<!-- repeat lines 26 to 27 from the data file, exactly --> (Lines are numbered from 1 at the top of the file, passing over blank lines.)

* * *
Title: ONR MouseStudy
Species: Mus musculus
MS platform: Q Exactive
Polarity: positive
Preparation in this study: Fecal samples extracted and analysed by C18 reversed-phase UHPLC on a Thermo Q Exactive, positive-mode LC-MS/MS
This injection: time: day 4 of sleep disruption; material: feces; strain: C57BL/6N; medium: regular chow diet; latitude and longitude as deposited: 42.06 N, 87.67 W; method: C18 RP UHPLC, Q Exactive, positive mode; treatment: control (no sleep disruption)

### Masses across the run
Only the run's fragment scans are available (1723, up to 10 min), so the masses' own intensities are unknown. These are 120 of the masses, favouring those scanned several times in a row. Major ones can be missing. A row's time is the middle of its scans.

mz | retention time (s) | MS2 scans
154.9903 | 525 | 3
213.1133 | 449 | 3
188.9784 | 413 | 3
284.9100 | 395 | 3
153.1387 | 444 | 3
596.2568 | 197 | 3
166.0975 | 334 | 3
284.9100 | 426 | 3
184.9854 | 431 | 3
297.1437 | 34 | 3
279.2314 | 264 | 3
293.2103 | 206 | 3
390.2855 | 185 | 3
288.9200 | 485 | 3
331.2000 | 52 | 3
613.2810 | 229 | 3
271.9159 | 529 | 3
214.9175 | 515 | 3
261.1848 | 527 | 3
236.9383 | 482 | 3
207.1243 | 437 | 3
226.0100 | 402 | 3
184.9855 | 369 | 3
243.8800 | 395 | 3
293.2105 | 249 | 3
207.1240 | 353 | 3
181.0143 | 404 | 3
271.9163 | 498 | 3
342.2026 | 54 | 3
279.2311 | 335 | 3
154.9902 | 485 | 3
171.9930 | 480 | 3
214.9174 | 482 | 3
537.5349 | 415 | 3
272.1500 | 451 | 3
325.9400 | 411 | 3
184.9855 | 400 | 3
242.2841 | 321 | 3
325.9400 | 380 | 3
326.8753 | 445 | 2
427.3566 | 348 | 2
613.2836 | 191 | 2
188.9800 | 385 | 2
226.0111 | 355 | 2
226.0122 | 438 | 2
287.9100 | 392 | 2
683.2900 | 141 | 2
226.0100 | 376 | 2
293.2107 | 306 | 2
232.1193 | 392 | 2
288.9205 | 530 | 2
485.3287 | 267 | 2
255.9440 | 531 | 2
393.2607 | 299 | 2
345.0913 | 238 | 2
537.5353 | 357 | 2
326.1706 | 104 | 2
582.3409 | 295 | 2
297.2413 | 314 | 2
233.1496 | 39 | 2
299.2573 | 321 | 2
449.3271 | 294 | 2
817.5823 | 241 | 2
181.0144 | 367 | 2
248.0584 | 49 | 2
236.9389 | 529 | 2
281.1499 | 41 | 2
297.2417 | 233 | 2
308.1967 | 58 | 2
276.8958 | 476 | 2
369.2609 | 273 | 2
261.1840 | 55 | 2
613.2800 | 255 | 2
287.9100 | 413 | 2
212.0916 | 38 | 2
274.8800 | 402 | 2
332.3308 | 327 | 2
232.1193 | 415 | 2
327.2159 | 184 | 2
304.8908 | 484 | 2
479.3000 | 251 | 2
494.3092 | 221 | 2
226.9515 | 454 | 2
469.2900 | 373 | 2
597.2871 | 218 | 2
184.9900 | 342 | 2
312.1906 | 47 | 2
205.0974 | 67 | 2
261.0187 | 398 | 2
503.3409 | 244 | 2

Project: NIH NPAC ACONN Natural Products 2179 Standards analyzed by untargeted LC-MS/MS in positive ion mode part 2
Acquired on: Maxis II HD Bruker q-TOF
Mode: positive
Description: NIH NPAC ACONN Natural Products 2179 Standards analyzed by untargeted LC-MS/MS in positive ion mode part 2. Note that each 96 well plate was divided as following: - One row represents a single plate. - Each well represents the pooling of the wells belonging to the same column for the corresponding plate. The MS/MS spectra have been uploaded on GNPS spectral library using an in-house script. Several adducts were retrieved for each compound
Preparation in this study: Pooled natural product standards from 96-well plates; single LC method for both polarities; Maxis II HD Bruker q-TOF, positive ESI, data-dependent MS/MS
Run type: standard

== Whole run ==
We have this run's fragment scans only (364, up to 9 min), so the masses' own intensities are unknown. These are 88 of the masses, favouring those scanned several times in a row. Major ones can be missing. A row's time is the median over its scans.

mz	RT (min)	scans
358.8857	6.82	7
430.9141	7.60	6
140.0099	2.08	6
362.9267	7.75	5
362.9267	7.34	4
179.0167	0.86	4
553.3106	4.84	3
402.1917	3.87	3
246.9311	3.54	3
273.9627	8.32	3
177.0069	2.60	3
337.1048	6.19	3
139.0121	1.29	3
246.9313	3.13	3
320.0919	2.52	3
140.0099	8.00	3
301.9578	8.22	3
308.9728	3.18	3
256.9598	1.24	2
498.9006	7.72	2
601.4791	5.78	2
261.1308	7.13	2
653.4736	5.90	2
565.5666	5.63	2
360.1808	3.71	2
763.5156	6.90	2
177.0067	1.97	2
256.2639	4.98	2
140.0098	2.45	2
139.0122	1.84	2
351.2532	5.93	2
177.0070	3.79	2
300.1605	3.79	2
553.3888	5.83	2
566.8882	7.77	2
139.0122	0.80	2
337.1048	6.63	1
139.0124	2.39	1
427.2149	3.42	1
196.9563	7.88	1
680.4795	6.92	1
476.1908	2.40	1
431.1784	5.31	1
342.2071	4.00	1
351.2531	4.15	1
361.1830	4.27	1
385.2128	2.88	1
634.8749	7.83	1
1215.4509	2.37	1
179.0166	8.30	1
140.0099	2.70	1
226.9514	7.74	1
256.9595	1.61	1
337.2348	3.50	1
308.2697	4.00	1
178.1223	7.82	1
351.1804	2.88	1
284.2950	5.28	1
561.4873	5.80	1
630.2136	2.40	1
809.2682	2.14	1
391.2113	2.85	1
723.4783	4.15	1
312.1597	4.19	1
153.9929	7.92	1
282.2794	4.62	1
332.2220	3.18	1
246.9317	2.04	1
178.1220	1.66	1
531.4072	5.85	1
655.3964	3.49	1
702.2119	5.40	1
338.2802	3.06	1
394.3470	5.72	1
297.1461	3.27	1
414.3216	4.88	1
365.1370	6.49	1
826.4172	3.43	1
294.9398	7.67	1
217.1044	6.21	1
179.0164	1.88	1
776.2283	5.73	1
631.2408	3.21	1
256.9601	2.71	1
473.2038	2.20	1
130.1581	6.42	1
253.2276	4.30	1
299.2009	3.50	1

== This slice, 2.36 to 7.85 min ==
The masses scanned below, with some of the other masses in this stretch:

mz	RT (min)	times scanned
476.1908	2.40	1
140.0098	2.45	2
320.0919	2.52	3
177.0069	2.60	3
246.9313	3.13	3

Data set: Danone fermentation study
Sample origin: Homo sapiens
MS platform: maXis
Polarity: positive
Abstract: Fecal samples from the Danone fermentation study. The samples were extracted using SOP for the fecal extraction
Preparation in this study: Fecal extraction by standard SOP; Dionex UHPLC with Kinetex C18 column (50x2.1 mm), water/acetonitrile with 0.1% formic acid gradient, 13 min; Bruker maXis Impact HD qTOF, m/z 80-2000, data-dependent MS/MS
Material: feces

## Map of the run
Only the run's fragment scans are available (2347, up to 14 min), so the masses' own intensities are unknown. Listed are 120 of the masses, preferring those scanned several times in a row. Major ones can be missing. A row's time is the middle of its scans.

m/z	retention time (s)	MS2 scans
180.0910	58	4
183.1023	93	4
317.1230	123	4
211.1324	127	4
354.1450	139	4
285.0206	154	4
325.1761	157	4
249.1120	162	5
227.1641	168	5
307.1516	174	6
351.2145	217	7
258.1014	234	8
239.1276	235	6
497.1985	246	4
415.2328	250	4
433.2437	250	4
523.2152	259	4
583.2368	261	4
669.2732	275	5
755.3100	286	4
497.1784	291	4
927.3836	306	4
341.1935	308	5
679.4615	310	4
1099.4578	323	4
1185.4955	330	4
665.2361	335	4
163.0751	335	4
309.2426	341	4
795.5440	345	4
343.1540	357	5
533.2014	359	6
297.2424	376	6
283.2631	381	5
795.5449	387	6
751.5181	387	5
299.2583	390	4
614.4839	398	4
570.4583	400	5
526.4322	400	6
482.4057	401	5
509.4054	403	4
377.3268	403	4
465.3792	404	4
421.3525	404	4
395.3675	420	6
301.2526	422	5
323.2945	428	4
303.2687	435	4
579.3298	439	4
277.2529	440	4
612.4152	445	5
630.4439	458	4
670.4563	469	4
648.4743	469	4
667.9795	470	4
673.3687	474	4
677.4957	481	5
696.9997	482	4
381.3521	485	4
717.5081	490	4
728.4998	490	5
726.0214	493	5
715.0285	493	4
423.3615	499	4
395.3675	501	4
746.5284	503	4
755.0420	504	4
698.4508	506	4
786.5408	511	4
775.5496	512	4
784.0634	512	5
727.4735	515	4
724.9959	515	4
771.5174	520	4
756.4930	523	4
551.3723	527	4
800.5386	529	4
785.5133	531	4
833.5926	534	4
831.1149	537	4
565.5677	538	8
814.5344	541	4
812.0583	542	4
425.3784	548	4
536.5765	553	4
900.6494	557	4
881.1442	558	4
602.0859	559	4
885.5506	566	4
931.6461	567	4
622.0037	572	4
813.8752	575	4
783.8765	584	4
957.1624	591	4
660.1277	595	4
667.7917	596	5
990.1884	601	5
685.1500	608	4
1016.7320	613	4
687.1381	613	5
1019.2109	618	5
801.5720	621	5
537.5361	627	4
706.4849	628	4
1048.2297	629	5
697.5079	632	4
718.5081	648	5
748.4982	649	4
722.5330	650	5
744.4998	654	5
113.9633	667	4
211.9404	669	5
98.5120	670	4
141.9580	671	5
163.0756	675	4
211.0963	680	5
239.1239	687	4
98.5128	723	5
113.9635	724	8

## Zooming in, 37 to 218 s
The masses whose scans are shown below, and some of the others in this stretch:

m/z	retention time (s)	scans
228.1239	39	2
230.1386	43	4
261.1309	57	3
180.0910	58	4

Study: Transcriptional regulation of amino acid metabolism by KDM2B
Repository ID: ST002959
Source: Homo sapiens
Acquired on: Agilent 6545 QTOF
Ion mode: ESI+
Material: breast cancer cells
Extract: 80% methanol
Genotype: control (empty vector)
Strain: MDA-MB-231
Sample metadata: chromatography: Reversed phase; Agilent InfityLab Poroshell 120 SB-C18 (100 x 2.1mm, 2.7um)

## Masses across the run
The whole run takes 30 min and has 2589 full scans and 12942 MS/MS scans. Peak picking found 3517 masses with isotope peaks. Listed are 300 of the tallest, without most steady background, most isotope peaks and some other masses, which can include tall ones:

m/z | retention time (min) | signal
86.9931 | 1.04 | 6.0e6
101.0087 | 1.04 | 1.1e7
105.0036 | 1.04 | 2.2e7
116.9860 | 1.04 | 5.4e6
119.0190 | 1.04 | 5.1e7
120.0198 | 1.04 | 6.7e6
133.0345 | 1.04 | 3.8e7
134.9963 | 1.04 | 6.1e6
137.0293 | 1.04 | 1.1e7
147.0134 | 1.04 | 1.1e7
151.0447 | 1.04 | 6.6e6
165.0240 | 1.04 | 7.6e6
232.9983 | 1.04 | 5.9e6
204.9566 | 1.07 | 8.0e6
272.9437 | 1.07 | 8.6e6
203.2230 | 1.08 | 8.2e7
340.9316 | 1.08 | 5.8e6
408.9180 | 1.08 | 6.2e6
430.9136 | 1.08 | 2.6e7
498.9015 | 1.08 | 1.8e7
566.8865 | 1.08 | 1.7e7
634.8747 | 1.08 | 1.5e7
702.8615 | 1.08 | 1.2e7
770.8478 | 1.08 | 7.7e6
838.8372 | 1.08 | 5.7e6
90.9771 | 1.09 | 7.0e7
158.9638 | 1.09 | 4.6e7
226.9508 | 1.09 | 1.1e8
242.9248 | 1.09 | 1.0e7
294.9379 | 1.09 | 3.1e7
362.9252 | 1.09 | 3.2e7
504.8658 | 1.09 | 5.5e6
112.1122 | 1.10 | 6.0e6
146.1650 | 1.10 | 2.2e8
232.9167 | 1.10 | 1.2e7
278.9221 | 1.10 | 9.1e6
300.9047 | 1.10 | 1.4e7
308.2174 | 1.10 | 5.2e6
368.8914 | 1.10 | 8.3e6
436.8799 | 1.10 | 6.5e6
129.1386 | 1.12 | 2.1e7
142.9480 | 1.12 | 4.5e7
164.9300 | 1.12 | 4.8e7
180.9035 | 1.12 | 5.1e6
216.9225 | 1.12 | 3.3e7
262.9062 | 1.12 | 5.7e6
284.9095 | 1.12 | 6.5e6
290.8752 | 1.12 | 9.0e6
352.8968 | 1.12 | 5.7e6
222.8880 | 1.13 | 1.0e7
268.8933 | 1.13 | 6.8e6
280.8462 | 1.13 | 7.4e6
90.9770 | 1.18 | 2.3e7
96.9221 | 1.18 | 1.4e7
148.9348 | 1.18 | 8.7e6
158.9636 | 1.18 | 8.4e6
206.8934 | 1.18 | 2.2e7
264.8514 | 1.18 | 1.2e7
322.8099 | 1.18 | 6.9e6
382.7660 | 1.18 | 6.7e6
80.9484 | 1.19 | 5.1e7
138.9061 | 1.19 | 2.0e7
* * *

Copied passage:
271.9159 | 529 | 3
214.9175 | 515 | 3